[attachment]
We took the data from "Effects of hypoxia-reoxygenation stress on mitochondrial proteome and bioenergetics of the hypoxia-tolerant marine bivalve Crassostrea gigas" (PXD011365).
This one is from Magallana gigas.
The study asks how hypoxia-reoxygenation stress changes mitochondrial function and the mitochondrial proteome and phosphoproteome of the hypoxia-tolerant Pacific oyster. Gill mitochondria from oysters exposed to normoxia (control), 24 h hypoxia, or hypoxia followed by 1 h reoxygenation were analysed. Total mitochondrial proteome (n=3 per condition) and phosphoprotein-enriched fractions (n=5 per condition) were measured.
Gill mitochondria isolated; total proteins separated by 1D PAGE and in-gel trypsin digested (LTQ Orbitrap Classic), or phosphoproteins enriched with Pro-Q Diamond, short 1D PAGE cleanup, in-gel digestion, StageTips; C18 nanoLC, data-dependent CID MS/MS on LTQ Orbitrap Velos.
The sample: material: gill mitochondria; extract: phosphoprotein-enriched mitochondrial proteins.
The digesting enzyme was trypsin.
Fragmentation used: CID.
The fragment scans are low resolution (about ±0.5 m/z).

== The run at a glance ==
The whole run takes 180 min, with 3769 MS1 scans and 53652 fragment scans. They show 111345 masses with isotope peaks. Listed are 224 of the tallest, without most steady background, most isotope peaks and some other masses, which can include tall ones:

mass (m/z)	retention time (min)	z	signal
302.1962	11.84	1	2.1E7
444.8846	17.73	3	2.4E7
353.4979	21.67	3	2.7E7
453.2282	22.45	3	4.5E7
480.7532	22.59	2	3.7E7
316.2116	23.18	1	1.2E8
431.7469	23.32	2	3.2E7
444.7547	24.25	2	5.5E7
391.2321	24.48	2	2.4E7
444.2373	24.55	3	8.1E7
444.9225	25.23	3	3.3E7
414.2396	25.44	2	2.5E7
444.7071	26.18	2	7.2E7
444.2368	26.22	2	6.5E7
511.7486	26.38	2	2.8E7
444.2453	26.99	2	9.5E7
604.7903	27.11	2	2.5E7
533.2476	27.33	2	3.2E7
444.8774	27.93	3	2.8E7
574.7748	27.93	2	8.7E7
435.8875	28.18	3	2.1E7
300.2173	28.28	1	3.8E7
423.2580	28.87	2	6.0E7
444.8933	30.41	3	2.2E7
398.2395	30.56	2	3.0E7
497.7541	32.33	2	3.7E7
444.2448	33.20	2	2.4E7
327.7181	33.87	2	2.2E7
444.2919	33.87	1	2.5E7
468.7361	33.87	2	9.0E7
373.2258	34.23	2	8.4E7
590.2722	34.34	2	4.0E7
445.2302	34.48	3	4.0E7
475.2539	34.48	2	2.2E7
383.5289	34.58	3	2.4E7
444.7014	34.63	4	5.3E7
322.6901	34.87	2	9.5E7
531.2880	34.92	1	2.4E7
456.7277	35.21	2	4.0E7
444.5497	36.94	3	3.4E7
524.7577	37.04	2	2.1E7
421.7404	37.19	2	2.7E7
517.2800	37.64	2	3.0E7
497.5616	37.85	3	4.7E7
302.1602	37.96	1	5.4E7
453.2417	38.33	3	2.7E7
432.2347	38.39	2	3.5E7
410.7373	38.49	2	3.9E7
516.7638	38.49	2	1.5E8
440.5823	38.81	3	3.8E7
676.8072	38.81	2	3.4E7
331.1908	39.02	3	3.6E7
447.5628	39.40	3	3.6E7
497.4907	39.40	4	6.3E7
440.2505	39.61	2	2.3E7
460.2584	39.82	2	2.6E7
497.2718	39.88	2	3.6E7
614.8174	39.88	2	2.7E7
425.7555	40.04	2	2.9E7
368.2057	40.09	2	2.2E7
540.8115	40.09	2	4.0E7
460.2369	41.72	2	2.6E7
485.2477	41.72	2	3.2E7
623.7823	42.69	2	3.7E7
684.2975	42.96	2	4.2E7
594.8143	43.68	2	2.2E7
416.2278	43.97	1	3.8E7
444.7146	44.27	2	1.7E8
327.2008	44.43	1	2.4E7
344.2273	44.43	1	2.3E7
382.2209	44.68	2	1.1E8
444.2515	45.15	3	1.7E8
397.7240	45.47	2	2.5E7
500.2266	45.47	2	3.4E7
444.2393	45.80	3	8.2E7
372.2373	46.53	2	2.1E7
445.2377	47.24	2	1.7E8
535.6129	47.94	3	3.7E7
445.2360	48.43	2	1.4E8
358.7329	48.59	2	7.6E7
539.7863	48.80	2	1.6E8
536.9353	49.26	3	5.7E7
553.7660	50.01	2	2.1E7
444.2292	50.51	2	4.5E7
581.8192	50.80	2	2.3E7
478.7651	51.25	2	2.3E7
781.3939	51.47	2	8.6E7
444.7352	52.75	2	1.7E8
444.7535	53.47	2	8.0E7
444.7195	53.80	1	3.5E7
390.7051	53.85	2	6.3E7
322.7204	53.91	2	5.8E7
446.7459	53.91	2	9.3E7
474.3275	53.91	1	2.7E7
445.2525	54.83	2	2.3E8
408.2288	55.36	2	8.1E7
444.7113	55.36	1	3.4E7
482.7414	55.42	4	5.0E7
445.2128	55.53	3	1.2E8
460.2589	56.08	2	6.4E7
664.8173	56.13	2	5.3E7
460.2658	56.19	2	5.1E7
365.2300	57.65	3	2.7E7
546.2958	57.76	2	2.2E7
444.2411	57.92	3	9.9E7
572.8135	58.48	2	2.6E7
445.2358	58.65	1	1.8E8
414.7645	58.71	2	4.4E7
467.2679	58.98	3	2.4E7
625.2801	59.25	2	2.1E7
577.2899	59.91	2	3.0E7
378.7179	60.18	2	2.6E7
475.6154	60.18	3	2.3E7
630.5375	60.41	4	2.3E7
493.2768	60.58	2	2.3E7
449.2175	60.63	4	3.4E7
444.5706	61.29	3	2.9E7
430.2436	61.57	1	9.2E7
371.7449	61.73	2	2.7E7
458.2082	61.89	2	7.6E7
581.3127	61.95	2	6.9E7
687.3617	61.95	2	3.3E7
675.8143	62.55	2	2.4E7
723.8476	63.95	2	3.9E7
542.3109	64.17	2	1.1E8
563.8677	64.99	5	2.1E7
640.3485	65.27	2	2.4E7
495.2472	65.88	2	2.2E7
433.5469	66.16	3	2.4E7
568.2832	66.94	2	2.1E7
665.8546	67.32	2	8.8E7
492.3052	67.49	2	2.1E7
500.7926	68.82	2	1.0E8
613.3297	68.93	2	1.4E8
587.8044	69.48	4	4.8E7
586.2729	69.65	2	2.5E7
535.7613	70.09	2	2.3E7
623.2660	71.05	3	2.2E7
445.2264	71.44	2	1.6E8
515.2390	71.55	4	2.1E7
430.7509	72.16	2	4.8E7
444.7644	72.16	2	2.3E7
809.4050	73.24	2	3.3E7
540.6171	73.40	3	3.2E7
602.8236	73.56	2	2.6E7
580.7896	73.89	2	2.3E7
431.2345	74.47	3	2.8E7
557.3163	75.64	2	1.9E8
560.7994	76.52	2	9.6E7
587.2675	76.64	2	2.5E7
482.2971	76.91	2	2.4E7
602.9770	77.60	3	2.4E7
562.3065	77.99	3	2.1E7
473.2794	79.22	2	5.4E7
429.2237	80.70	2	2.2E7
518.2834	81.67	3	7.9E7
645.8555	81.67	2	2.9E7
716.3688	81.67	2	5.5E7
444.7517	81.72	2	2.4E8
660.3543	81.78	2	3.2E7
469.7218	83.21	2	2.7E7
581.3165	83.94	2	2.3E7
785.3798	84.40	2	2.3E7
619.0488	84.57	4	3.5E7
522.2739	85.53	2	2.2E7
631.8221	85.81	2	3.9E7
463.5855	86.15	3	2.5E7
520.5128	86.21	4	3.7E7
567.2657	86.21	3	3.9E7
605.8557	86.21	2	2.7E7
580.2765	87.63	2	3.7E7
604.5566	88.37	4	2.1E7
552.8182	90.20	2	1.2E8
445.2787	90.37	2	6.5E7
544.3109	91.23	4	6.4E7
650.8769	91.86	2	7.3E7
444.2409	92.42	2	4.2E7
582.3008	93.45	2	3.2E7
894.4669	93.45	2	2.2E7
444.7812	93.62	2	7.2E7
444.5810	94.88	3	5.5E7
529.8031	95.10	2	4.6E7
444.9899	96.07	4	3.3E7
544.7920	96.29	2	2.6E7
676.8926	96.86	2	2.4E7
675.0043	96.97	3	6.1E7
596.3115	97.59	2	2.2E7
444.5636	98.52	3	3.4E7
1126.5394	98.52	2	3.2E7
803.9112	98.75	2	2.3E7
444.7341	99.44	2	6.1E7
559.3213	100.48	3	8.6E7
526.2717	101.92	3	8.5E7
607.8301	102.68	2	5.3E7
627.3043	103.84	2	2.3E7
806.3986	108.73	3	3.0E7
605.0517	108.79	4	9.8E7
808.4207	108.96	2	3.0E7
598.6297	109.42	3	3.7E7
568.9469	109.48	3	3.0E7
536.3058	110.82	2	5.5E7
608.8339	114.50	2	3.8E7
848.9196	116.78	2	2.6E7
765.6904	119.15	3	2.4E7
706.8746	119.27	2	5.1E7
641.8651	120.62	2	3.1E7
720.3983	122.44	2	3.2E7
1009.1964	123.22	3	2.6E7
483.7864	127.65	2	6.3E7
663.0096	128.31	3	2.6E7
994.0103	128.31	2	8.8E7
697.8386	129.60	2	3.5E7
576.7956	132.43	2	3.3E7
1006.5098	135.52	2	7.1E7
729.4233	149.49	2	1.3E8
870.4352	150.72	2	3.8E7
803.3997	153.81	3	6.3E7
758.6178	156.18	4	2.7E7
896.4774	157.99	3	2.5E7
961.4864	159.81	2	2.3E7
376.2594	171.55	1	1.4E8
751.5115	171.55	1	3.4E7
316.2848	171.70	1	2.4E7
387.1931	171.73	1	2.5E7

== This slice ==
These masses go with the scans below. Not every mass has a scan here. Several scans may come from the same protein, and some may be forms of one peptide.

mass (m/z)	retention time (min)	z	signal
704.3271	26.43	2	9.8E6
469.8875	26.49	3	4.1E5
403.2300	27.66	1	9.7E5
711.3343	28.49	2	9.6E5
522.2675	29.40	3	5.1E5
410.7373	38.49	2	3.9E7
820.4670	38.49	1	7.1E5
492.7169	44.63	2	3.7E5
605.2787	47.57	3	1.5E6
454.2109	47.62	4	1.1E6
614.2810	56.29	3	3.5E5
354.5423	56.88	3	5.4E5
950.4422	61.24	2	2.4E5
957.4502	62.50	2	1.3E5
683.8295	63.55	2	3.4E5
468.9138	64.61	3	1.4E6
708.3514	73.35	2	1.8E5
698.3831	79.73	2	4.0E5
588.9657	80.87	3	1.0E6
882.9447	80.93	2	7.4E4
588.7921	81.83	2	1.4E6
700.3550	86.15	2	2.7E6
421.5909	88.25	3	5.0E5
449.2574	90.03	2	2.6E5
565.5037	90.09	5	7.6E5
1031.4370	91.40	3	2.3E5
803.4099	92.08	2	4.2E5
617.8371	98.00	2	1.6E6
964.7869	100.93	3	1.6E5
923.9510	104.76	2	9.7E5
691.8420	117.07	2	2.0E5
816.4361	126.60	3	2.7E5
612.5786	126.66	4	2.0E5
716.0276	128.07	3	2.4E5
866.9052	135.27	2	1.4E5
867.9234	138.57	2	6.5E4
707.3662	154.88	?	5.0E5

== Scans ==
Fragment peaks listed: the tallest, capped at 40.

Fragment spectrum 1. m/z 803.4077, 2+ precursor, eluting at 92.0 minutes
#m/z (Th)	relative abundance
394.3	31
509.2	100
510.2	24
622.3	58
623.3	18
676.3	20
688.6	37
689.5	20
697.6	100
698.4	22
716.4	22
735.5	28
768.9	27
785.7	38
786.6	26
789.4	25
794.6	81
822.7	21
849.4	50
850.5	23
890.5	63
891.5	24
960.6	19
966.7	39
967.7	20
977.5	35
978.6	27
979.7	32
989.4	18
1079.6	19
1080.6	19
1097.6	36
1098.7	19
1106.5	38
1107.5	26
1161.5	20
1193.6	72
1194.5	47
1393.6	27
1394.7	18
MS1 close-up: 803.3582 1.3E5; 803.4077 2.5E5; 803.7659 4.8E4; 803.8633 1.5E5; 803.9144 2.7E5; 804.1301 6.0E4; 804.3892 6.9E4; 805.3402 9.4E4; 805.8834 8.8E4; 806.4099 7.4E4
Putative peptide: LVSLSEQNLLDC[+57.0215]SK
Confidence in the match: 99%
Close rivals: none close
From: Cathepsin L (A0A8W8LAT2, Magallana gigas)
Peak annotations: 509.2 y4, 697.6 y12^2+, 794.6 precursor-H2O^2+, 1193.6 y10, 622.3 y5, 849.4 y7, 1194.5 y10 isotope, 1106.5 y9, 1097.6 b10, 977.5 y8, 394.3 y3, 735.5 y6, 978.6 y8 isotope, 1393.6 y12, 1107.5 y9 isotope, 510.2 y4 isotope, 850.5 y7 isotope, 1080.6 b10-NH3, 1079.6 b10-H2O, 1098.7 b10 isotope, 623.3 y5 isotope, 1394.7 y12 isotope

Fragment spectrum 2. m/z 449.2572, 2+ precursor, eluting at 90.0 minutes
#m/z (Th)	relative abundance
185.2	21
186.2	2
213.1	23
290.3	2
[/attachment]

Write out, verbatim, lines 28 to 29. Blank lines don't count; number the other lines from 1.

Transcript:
604.7903	27.11	2	2.5E7
533.2476	27.33	2	3.2E7